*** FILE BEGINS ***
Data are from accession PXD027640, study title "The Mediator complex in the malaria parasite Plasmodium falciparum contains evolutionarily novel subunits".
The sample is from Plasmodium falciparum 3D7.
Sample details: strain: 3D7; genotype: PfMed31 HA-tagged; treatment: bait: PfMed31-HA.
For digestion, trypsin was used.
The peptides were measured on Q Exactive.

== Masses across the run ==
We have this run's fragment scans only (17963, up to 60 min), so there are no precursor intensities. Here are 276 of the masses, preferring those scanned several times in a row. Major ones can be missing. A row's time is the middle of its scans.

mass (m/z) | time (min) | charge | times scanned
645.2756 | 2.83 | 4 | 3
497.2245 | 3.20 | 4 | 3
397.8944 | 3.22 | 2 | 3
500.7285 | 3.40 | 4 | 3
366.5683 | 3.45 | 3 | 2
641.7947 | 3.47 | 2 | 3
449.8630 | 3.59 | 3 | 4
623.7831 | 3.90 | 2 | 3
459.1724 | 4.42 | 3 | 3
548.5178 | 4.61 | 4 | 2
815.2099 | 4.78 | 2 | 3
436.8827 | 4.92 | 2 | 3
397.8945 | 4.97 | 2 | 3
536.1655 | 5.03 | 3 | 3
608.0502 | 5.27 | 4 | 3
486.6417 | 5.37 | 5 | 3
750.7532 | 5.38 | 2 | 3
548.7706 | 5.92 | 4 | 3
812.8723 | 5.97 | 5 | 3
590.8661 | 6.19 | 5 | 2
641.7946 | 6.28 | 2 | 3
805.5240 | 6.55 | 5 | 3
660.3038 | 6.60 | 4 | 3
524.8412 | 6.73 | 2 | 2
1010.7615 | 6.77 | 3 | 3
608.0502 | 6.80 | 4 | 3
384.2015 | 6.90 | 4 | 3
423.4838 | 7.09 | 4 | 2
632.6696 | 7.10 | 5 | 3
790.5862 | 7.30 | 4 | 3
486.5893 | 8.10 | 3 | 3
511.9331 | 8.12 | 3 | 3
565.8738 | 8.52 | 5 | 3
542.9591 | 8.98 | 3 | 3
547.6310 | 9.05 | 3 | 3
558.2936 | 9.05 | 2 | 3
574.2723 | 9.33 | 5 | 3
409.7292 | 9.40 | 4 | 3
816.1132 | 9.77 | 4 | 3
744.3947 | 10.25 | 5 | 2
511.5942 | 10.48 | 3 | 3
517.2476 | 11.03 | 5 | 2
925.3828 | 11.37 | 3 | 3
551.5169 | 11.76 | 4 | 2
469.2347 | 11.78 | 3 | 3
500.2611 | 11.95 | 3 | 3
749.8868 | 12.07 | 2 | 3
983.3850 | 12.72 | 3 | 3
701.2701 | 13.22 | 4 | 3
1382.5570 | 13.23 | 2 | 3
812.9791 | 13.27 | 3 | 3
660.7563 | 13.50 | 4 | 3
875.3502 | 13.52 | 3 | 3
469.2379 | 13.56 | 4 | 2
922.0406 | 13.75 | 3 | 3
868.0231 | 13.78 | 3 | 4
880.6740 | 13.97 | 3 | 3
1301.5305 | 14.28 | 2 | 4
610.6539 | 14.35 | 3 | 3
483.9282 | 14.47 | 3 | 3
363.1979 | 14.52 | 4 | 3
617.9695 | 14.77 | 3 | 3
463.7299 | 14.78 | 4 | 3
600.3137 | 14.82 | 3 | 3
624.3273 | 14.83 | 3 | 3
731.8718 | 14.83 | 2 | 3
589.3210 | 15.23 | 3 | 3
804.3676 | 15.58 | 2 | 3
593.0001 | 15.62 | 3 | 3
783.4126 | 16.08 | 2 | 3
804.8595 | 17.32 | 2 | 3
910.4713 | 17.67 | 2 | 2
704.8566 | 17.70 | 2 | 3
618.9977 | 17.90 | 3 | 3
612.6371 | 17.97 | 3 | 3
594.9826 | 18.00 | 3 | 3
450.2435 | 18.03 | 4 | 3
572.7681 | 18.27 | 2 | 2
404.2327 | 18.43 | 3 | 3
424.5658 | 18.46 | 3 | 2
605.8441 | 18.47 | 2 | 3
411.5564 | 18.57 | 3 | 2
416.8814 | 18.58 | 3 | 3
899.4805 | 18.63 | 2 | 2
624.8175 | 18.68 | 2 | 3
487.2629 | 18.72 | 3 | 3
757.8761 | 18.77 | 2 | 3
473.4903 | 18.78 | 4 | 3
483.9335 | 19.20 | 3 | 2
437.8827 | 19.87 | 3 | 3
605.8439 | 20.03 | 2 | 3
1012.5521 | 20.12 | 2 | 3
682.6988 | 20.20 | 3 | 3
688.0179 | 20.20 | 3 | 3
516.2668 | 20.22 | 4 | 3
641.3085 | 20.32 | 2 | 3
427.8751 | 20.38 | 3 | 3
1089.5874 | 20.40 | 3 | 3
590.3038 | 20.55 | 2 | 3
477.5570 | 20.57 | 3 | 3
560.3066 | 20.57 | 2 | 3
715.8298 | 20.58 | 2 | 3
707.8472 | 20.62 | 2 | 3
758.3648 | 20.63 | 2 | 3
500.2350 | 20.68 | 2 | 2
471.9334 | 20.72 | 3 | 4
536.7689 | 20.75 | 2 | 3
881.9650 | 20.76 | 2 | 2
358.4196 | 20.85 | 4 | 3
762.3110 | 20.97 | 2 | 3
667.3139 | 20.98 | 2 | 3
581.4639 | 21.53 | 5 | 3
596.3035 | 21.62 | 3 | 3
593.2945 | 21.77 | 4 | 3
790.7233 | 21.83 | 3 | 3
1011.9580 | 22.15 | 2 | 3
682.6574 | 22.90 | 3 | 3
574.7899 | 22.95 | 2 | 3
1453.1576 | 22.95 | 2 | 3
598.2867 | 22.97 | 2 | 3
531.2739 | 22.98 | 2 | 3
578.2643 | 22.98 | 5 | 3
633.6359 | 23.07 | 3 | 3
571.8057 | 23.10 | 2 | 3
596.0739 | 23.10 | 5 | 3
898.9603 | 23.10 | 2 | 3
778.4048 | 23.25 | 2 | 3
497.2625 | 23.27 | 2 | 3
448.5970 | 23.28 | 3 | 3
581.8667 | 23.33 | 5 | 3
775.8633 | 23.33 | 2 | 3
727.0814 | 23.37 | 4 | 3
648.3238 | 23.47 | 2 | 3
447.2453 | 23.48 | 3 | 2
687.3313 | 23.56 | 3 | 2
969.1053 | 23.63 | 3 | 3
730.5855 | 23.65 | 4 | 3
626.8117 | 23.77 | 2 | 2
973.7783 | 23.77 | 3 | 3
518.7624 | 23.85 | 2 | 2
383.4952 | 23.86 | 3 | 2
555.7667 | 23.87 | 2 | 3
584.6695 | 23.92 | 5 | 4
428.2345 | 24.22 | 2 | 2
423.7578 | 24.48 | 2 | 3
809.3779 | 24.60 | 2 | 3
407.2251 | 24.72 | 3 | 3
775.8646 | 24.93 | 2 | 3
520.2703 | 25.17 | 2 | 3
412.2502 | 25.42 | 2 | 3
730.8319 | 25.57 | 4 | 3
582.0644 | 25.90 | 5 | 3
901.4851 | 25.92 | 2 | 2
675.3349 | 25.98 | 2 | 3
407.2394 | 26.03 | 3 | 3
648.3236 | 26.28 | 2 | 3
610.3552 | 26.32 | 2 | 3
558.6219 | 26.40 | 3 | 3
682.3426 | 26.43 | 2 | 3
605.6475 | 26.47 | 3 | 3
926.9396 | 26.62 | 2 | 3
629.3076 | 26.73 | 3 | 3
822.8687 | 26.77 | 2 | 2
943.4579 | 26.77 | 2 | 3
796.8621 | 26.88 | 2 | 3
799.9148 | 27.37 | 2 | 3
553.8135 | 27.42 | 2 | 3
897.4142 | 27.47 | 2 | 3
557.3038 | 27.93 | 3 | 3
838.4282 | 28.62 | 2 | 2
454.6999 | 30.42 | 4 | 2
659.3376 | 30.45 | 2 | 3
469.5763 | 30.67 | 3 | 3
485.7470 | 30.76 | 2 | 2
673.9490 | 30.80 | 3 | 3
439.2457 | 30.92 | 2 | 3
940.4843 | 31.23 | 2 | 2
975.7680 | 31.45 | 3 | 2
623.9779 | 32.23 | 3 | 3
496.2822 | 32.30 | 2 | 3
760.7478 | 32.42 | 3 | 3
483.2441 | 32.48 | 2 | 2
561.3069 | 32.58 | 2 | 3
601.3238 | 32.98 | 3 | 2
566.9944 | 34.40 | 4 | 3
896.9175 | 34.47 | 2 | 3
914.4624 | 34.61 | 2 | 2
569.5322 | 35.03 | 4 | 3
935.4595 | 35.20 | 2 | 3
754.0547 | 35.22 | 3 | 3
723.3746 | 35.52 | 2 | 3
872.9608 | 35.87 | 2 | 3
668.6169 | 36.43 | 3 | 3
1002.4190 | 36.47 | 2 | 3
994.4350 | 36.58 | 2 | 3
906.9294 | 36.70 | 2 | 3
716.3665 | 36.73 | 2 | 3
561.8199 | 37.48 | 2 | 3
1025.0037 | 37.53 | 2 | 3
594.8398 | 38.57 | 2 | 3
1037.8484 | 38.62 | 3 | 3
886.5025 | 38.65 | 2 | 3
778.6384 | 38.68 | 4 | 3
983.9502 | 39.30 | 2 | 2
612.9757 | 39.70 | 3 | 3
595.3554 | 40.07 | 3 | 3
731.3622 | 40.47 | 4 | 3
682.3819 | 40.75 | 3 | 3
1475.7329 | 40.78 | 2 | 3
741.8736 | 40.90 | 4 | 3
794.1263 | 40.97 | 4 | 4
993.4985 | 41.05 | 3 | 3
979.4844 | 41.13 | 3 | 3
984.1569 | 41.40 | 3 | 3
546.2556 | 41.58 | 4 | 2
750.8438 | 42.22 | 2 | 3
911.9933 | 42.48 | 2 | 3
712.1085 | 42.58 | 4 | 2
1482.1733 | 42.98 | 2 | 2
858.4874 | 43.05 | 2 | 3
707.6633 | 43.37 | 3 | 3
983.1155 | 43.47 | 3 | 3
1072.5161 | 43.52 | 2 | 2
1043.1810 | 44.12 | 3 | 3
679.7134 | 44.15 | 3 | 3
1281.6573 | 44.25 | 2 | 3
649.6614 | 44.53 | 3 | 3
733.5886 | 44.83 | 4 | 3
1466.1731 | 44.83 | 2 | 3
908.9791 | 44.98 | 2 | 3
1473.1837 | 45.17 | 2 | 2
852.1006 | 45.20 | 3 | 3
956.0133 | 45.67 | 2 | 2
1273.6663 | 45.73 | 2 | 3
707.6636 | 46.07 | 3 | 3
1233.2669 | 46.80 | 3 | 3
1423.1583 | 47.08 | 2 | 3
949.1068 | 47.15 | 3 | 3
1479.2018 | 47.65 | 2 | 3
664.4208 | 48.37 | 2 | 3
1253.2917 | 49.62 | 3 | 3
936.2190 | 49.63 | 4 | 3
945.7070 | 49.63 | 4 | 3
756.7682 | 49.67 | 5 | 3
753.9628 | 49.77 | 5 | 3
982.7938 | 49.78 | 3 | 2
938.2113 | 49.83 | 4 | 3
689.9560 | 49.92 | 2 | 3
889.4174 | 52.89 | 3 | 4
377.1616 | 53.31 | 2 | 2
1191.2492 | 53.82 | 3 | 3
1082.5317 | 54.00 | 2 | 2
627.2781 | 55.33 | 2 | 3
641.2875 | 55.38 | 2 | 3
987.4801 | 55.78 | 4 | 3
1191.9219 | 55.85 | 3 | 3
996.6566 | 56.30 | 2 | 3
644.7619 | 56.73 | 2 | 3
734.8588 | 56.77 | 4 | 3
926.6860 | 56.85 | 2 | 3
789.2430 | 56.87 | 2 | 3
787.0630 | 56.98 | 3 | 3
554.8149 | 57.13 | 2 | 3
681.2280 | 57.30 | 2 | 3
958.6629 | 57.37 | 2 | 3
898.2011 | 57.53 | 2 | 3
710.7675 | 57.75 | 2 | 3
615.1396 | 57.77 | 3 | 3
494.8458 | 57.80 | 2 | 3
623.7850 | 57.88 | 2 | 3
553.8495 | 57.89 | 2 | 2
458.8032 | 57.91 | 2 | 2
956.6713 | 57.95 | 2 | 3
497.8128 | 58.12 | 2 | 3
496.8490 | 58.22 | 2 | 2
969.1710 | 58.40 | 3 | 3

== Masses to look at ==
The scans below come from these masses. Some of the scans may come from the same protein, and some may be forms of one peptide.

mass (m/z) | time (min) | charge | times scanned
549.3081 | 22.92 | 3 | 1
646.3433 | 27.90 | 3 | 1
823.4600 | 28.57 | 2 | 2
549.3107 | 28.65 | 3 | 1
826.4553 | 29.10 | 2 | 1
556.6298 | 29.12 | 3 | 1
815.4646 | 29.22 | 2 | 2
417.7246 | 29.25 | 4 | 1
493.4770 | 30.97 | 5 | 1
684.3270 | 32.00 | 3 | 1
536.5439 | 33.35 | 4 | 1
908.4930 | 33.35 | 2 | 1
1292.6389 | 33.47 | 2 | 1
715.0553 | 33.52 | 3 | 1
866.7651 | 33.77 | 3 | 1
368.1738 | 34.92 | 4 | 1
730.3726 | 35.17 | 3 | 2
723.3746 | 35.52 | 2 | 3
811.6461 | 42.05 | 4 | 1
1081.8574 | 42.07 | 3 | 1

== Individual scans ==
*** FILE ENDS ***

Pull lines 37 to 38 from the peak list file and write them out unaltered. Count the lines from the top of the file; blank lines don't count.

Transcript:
632.6696 | 7.10 | 5 | 3
790.5862 | 7.30 | 4 | 3